As a franchise owner, you make the decision to let an employee go so that you can hire someone to replace them. When you let them know that this is their last day, they become angry and ask why. You feel that the situation is escalating uncomfortably, so you decline to tell them anything and simply request that they leave.
In response, the employee claims they’re going to sue. The whole thing feels unfair to them, and they believe that it violates their rights to be fired without being told why.
Do they have a point?
You have done nothing wrong
Generally speaking, no, you don’t have to tell them why. You don’t have to give them a written notice with a reason. You don’t have to explain your decision to their satisfaction. This isn’t a debate. You’re simply informing the now-former employee that you want to end the working relationship, whether they like that or not. Under at-will employment laws, you’re entirely within your rights to do so.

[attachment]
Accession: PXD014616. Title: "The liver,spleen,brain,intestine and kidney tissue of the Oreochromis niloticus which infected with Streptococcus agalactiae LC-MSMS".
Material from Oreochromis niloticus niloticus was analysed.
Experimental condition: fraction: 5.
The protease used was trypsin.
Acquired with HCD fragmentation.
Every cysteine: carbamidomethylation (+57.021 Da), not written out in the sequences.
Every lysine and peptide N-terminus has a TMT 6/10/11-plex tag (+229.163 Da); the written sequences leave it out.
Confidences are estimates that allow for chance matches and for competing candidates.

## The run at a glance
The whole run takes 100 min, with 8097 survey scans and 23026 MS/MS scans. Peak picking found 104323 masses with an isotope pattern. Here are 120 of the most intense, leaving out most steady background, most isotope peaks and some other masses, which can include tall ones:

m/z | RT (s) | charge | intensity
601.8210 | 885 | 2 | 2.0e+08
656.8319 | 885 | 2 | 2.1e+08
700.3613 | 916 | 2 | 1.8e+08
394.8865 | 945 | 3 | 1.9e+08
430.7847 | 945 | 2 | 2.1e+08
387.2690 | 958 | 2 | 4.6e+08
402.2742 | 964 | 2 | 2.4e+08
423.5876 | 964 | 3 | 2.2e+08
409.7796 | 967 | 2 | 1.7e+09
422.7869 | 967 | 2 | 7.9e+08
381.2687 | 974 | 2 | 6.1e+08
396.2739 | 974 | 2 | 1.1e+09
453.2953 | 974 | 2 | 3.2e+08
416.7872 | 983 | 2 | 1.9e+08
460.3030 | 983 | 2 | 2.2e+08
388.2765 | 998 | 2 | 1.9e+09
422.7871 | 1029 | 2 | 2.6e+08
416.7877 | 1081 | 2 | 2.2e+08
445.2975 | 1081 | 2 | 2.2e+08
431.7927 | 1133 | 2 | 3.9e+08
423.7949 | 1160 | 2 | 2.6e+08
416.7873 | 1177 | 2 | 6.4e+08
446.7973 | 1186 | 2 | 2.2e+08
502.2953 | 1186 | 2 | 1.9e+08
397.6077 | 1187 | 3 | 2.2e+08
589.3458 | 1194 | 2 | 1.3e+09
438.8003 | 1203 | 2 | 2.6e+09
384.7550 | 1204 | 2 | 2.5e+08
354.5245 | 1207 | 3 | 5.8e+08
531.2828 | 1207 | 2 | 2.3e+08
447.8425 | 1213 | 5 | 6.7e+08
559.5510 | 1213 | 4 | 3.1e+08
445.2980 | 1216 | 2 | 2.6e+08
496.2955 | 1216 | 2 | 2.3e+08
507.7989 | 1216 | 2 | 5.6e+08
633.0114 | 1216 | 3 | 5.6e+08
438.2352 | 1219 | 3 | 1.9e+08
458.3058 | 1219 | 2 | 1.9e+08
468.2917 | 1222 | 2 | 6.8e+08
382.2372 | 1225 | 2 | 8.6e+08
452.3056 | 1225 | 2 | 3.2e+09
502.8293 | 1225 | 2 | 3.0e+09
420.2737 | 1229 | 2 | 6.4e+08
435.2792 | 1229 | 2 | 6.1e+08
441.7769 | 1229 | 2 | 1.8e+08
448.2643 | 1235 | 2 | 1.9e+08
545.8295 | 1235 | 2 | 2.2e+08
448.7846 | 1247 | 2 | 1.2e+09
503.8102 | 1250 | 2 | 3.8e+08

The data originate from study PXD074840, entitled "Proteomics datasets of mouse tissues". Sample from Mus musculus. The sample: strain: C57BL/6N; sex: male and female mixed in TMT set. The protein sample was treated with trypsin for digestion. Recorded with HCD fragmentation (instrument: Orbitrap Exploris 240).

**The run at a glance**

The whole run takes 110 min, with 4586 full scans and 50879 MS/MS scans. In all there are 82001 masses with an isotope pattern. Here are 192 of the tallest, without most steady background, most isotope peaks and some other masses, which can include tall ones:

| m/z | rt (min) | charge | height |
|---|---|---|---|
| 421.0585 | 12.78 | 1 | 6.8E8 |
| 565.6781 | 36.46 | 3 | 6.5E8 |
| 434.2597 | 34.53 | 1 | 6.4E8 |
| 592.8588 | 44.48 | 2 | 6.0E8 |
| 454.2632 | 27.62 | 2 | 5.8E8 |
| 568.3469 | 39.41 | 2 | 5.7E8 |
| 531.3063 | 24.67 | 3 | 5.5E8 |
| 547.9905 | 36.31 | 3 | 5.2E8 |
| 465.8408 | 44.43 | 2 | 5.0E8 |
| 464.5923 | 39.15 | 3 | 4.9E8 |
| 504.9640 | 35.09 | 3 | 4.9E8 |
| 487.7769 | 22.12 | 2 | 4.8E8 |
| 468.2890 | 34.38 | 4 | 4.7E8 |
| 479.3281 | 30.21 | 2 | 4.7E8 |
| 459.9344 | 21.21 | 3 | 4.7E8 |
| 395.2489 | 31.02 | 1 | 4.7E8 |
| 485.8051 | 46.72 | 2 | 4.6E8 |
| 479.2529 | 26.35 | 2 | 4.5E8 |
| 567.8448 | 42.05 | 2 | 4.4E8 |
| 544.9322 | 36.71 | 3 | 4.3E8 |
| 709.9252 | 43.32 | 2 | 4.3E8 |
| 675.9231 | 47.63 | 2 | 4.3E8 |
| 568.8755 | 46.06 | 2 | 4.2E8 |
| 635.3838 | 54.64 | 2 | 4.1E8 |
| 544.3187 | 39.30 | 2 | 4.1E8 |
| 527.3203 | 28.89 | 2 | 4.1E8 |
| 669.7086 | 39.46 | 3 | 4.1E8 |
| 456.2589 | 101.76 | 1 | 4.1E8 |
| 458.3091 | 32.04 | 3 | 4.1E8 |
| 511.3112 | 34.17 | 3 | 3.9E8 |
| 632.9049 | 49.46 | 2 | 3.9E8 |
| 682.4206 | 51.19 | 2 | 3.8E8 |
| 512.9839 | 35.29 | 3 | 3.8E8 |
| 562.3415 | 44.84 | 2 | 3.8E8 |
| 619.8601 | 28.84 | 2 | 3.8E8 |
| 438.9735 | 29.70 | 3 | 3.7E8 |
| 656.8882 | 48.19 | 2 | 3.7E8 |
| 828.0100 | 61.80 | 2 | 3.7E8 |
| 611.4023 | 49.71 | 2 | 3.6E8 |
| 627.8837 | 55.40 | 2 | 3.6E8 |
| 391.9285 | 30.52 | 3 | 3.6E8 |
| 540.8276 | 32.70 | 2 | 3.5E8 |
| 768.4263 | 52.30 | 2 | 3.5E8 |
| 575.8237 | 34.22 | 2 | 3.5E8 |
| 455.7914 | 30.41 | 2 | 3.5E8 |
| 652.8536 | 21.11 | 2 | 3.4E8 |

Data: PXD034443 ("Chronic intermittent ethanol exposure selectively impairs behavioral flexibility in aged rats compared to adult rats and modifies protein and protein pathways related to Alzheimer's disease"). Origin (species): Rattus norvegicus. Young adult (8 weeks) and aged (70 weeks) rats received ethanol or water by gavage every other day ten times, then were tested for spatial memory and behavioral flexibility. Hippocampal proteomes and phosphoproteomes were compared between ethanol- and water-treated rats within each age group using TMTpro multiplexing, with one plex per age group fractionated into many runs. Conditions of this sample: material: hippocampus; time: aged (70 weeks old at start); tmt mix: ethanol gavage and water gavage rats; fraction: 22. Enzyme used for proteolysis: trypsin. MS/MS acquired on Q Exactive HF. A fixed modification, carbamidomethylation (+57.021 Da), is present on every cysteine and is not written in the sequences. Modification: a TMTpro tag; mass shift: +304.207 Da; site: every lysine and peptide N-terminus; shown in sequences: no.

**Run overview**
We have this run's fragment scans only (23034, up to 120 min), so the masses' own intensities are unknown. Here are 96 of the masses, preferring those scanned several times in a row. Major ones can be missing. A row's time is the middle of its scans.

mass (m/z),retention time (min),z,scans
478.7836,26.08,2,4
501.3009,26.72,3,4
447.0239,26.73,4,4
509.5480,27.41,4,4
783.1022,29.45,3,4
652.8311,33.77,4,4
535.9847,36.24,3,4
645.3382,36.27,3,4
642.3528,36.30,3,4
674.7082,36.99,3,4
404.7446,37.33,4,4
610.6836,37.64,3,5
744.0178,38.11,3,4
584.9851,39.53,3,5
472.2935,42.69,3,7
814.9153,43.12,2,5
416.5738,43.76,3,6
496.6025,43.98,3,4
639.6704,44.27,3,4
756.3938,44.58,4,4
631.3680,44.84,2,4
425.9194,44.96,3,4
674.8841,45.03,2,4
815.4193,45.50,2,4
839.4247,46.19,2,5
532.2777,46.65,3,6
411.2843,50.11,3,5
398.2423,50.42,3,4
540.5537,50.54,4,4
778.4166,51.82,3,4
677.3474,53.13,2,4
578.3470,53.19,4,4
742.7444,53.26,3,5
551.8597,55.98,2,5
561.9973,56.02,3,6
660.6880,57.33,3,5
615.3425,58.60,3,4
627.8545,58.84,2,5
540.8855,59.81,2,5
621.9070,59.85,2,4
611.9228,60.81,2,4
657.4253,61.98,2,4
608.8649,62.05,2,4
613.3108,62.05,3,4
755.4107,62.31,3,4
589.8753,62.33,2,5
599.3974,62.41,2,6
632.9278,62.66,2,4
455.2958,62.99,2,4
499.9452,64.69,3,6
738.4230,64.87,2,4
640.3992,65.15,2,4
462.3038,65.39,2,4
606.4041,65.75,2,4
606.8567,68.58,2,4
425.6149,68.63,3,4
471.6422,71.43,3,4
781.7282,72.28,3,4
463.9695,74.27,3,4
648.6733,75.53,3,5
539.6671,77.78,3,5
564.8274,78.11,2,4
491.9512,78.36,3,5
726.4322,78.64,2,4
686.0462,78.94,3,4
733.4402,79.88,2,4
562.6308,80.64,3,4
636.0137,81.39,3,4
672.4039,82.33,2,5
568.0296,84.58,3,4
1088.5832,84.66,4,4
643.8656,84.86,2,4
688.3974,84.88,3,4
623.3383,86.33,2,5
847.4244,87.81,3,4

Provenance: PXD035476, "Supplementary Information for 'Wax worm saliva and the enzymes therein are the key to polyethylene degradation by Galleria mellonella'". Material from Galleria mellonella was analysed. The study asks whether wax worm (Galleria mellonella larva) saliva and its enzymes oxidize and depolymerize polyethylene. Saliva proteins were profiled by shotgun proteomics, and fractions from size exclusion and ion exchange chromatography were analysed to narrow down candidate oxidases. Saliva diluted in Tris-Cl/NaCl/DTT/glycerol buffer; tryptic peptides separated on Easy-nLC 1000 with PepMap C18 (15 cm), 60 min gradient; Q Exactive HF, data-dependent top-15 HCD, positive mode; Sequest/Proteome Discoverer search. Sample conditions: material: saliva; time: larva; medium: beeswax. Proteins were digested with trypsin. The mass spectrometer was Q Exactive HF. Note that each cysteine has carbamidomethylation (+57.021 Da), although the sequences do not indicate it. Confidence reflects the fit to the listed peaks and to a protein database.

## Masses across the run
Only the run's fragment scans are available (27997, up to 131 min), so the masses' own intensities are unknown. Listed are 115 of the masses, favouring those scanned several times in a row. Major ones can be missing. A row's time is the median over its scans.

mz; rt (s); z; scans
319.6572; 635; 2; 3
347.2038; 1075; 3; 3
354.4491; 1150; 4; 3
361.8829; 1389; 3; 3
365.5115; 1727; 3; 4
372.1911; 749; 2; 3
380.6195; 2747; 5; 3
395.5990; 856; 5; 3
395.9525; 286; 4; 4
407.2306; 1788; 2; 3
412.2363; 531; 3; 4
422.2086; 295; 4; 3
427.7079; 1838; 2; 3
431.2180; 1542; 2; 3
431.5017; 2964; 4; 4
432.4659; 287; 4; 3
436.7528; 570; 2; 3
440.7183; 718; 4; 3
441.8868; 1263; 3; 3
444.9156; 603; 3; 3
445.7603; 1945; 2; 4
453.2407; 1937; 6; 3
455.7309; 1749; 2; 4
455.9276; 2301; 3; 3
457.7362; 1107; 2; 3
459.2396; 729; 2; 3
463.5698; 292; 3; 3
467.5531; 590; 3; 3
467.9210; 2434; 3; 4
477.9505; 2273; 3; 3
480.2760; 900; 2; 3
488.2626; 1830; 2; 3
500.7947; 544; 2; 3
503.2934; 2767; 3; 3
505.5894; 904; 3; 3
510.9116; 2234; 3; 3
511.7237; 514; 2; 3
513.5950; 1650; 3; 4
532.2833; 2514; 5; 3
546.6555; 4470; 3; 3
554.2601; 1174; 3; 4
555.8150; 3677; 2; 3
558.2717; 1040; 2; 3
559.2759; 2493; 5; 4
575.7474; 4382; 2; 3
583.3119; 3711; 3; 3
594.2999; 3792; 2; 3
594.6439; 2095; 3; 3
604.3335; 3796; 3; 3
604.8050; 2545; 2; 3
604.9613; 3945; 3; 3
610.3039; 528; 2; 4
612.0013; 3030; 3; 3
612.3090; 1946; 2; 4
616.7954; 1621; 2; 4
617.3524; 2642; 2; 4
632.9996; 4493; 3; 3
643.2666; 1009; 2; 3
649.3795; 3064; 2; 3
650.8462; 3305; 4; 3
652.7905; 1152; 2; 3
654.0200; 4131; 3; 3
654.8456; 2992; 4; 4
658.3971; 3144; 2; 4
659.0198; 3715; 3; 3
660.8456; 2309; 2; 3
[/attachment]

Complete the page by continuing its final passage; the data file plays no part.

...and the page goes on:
Understandably, the employee may feel that your decision is unfair. They may think there’s no reason to fire them. But you don’t need a reason that they believe is valid. You can simply fire them because you want to hire someone else — as long as you aren’t violating their rights by doing so. For instance, you can’t fire a worker based on their age, sex, gender, or ethnicity, just to name a few. As long as your reason is valid, though, they have no right to a discussion over your reasoning.
What if they sue you?
If they still try to take action against your company, you must know what steps you can take to protect your franchise brand and your future.